Using Git as a "Poor Man's" Time Machine - Part Two

Audience: _waits patiently between blog posts, enjoys highly contrived scenarios involving time travel _

In our last installment we saw how to setup a git-repo-come-poorman’s-timemachine. We went through the basics of initializing our git repo and adding or initial list of files and folders track. In this installment we will be exploring how to use our setup to recover from typical day-to-day disasters, putting you on the road to be a time-traveling-IT-superstar.

By now you should have several days worth of new and changed files recorded into your repository, ermmm “time machine”. Its time to run through some common scenarios where our system will start to show its usefulness.

Just so everyone is on the same page

we are going to setup a sandbox environment for trying out our commands. It isn’t because I don’t trust you. I know you have been dutifully watching your automated git system recording change after change - doggedly clicking refresh on thehelpfulhacker.net until the day our lesson would continue. It’s just that those other guys, well, it’s best to give them a clear, concise example they can follow step by step. I know you will wield your awesome time-bending powers for good, but lets just make sure these guys are on the level.

Let’s setup our sandbox

Setup the directory we are working in:

$ mkdir SuperImportantStuff
$ cd SuperImportantStuff

Initialize the git repo

$ git init
Initialized empty Git repository in /home/zach/tmp/SuperImportantStuff/.git/
$ git status
# On branch master
#
# Initial commit
#
nothing to commit (create/copy files and use "git add" to track)

Add some content (adding “.” is shorthand for “just add everything new”):

$ echo "Foobar" > a.txt
$ echo "Moobar" > b.txt
$ echo "Foobaz" > c.txt
$ git status
# On branch master
#
# Initial commit
#
# Untracked files:
#   (use "git add <file>..." to include in what will be committed)
#
#    a.txt
#    b.txt
#    c.txt
nothing added to commit but untracked files present (use "git add" to track)
$ git add .

Commit our changes ( “-m ‘My message here’” saves us from the laborious task of specifying the message at the end of our commit):

$ git commit -m "Added files"
[master (root-commit) 3398f4a] Added files
3 files changed, 3 insertions(+), 0 deletions(-)
create mode 100644 a.txt
create mode 100644 b.txt
create mode 100644 c.txt

Now we will modify some content and add a new file ( “-am ‘My message here’” saves us from the laborious task of “adding all files” then specifying the message at the end of our commit)

$ echo "This is something completely different" >> c.txt
$ echo "Foobaz" > d.txt
$ git status
# On branch master
# Changed but not updated:
#   (use "git add <file>..." to update what will be committed)
#   (use "git checkout -- <file>..." to discard changes in working directory)
#
#    modified:   c.txt
#
# Untracked files:
#   (use "git add <file>..." to include in what will be committed)
#
#    d.txt
no changes added to commit (use "git add" and/or "git commit -a")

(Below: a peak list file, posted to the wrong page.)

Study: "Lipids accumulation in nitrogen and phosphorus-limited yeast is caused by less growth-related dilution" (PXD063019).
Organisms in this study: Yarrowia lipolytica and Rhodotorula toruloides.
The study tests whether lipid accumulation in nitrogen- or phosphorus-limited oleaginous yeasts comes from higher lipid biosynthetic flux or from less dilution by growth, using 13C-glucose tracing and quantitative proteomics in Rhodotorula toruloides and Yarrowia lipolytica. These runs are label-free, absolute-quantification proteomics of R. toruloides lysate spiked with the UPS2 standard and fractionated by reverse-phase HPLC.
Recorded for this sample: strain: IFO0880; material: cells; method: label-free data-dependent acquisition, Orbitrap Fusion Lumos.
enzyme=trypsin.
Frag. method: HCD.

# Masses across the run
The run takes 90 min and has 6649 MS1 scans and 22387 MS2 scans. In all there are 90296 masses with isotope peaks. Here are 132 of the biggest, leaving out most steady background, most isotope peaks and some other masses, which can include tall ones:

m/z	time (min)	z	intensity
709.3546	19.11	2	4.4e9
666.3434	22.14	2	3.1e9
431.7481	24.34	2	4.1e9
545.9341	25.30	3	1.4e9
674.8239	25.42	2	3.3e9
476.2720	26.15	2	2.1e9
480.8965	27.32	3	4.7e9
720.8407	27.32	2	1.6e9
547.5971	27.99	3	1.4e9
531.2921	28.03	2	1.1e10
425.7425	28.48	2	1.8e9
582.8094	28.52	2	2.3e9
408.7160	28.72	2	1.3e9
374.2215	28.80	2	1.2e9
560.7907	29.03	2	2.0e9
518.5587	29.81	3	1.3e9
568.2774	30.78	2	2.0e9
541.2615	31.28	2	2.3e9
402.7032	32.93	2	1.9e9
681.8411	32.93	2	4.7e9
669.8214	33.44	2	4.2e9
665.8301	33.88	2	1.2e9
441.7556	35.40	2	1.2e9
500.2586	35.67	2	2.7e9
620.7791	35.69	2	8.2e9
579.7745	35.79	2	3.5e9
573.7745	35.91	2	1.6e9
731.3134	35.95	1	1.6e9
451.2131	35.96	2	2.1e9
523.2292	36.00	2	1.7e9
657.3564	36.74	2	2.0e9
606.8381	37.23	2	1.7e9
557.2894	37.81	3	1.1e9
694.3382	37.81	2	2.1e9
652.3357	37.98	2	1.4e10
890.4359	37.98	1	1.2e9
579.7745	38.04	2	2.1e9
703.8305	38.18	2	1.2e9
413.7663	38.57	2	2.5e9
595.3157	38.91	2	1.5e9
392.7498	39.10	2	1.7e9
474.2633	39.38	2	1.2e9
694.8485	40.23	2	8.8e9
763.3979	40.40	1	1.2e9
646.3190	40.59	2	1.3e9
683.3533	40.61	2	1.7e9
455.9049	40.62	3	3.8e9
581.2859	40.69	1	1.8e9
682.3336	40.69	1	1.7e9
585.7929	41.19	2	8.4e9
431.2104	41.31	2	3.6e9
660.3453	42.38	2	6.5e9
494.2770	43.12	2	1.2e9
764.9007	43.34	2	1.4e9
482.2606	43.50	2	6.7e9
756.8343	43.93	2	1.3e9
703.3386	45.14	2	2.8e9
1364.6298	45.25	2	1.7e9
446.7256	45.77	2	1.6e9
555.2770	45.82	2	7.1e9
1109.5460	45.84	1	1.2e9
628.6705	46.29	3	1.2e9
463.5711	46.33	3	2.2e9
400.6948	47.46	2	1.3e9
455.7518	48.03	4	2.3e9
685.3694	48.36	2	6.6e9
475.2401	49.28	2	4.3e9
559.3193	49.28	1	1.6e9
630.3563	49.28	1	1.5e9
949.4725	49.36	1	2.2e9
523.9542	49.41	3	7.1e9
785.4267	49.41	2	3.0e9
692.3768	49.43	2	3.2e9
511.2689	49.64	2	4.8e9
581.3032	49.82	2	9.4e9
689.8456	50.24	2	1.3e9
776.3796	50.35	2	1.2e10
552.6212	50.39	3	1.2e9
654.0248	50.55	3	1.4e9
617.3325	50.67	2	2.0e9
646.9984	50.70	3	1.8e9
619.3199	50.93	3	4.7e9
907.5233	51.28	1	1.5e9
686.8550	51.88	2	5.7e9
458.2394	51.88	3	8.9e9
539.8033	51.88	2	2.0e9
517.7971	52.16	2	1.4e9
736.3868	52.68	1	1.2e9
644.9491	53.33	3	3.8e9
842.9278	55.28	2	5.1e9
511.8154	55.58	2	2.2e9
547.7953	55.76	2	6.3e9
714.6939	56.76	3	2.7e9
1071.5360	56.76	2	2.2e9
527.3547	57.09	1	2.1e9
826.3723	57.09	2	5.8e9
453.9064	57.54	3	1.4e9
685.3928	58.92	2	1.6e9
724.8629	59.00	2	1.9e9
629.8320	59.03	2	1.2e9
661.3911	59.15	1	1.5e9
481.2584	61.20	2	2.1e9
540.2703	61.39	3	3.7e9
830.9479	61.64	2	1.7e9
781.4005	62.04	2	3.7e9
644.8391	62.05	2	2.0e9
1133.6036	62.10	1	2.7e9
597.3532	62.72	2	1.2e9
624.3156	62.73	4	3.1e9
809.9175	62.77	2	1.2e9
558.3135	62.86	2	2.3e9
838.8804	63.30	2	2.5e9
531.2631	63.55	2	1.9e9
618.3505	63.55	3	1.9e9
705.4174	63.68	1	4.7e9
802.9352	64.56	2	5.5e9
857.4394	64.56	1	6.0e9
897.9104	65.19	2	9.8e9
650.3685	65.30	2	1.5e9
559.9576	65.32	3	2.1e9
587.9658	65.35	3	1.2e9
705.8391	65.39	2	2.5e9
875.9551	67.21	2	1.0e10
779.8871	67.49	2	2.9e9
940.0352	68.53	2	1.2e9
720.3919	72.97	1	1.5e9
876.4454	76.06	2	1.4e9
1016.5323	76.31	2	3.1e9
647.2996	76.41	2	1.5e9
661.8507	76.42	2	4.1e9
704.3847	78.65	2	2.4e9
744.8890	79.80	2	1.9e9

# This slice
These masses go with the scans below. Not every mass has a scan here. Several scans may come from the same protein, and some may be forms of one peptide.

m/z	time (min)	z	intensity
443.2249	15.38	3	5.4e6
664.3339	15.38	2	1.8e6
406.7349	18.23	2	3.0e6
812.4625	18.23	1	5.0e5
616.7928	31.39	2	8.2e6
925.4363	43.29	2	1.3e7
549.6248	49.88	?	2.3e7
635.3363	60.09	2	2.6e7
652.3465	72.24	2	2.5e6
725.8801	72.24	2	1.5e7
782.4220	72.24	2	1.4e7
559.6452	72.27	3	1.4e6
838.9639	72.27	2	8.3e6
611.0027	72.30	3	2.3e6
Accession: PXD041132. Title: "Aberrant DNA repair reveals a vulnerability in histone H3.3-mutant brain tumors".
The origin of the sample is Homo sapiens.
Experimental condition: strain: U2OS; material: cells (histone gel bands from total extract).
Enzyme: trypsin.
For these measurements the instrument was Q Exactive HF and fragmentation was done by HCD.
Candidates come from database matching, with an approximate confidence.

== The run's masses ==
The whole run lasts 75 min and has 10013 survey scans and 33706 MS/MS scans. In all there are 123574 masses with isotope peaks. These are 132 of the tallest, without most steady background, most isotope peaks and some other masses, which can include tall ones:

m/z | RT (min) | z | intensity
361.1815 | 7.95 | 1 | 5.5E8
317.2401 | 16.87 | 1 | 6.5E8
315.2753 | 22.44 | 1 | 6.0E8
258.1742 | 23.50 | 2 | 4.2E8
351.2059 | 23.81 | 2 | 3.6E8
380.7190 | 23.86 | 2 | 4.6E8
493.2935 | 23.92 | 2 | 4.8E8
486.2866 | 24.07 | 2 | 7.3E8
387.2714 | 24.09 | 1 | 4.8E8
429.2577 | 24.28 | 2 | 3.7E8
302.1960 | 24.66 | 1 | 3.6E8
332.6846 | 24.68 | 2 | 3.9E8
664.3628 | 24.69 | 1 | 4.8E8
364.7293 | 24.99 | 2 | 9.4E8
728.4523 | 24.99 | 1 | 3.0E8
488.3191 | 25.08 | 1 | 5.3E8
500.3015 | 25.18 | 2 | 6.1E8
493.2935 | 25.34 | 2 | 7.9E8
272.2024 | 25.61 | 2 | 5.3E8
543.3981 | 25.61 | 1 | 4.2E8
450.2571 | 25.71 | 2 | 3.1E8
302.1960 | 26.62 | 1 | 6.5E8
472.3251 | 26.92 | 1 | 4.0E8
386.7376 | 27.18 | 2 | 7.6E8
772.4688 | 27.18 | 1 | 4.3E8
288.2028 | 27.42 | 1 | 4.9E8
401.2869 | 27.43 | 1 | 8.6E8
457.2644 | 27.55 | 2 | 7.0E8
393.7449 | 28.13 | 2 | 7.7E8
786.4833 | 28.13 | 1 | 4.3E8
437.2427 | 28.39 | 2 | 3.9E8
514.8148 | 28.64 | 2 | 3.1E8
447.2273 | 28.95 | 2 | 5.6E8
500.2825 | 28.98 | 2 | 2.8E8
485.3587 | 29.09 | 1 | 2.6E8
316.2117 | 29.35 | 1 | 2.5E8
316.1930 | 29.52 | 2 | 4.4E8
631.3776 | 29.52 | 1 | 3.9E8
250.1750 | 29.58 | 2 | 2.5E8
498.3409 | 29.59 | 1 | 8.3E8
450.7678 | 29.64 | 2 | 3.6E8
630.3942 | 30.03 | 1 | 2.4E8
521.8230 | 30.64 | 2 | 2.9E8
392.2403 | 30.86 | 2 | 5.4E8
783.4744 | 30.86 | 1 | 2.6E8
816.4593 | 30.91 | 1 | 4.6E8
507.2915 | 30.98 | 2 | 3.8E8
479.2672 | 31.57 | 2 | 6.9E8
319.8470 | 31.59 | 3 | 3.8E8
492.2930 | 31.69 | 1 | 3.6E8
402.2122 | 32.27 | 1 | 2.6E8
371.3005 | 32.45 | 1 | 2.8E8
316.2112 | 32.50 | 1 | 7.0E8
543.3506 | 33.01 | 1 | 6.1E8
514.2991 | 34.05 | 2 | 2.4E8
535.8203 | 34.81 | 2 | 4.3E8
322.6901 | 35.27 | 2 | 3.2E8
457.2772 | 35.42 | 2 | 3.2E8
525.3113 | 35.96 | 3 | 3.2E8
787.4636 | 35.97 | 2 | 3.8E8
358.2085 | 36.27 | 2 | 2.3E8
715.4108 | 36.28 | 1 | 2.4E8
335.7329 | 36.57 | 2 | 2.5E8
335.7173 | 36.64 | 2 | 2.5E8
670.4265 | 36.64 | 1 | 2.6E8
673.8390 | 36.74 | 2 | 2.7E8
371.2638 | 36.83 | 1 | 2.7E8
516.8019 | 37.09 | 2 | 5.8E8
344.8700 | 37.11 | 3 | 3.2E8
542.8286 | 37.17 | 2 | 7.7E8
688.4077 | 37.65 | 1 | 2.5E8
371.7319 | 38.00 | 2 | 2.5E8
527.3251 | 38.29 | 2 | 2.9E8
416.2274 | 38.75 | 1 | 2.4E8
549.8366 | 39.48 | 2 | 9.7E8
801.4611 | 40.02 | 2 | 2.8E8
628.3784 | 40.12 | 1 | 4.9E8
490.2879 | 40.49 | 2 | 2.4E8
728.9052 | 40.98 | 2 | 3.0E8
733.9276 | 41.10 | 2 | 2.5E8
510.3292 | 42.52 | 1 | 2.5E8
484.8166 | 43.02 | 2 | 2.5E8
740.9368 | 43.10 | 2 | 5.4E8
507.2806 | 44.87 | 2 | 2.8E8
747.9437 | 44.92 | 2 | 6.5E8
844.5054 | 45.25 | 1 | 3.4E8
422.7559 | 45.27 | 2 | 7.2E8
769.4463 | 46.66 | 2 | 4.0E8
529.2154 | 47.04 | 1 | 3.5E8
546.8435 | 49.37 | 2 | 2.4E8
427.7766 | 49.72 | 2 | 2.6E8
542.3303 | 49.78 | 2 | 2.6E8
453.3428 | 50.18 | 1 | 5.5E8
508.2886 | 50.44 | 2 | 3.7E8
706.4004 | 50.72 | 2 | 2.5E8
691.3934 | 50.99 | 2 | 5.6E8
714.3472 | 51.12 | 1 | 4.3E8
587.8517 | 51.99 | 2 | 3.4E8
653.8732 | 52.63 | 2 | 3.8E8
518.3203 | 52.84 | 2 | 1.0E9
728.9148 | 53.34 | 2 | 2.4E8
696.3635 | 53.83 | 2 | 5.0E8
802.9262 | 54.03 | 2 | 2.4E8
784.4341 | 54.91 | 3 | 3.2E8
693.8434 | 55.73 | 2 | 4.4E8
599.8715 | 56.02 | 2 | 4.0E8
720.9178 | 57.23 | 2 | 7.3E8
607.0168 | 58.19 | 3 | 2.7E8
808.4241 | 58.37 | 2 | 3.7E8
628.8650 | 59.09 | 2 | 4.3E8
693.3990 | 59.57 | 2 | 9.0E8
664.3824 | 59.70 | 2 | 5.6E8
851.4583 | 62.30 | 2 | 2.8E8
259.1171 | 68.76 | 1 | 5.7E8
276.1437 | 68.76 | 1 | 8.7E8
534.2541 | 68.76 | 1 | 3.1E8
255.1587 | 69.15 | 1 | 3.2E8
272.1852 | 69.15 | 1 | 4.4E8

$ git commit -am "Added more stuffs"
[master 73ab7b3] Added more stuffs
2 files changed, 2 insertions(+), 0 deletions(-)
create mode 100644 d.txt

And again

$ echo "Blah blah blah" > a.txt
$ git status
# On branch master
# Changed but not updated:
#   (use "git add <file>..." to update what will be committed)
#   (use "git checkout -- <file>..." to discard changes in working directory)
#
#    modified:   a.txt
#
no changes added to commit (use "git add" and/or "git commit -a")
$ git commit -am "Updated a.txt"
[master 892c425] Updated a.txt
1 files changed, 1 insertions(+), 1 deletions(-)

Checking Our Recent Activity

Oh man this is so so so easy since you are a git-fu ninja now.  But in case you can’t guess the command is “git log”.  Yep that’s it.  Save the dramatic drum-roll for configuring sendmail m4 macros, because this is cake.

git log
commit 8ee6fbbefecceab8325fba276b8654484af207f6
Author: Zach Peters
Date:   Mon Jul 12 19:47:59 2010 -0500

    Updated a.txt

commit 52c12c93e5202d49a5e6873cfb6f0e0bb69ea78d
Author: Zach Peters
Date:   Mon Jul 12 19:44:25 2010 -0500

    Added more stuffs

commit 0d393786c2e57996f2a0c780733d5f712c3f01c2
Author: Zach Peters
Date:   Mon Jul 12 19:43:59 2010 -0500

    Added files

Please explore the various formatting options with git log --help

But wait

you say, it’s all fine and well to see a log of fancy-pants comments for each commit, but what happens, what truly happens if we are automating this. Every day will contain an entry like Update for 2010-07-04. Isn’t that kinda useless?

The honest answer is “yes”. So, what do you do when you really just want to know what changed since the last commit. Enter the aptly named git whatchanged. Predictably, it will show you what changed.

git whatchanged
commit 8ee6fbbefecceab8325fba276b8654484af207f6
Author: Zach Peters
Date:   Mon Jul 12 19:47:59 2010 -0500

    Updated a.txt

:100644 100644 d0e3340... 0b623c3... M	a.txt

commit 52c12c93e5202d49a5e6873cfb6f0e0bb69ea78d
Author: Zach Peters
Date:   Mon Jul 12 19:44:25 2010 -0500

    Added more stuffs

:100644 100644 7ae6e84... 6331f52... M	c.txt
:000000 100644 0000000... 7ae6e84... A	d.txt

commit 0d393786c2e57996f2a0c780733d5f712c3f01c2
Author: Zach Peters
Date:   Mon Jul 12 19:43:59 2010 -0500

    Added files

:000000 100644 0000000... d0e3340... A	a.txt
:000000 100644 0000000... 9e5d442... A	b.txt
:000000 100644 0000000... 7ae6e84... A	c.txt
[SuperImportantStuff|master]%

So whats next?

Now that we have mastered adding and commit files we will soon be taking a look at what we technical folk call “do over”.  Specifically, we will be taking a look at seeing what changed in a files contents, reverting to previous versions of a file and where we can go from there.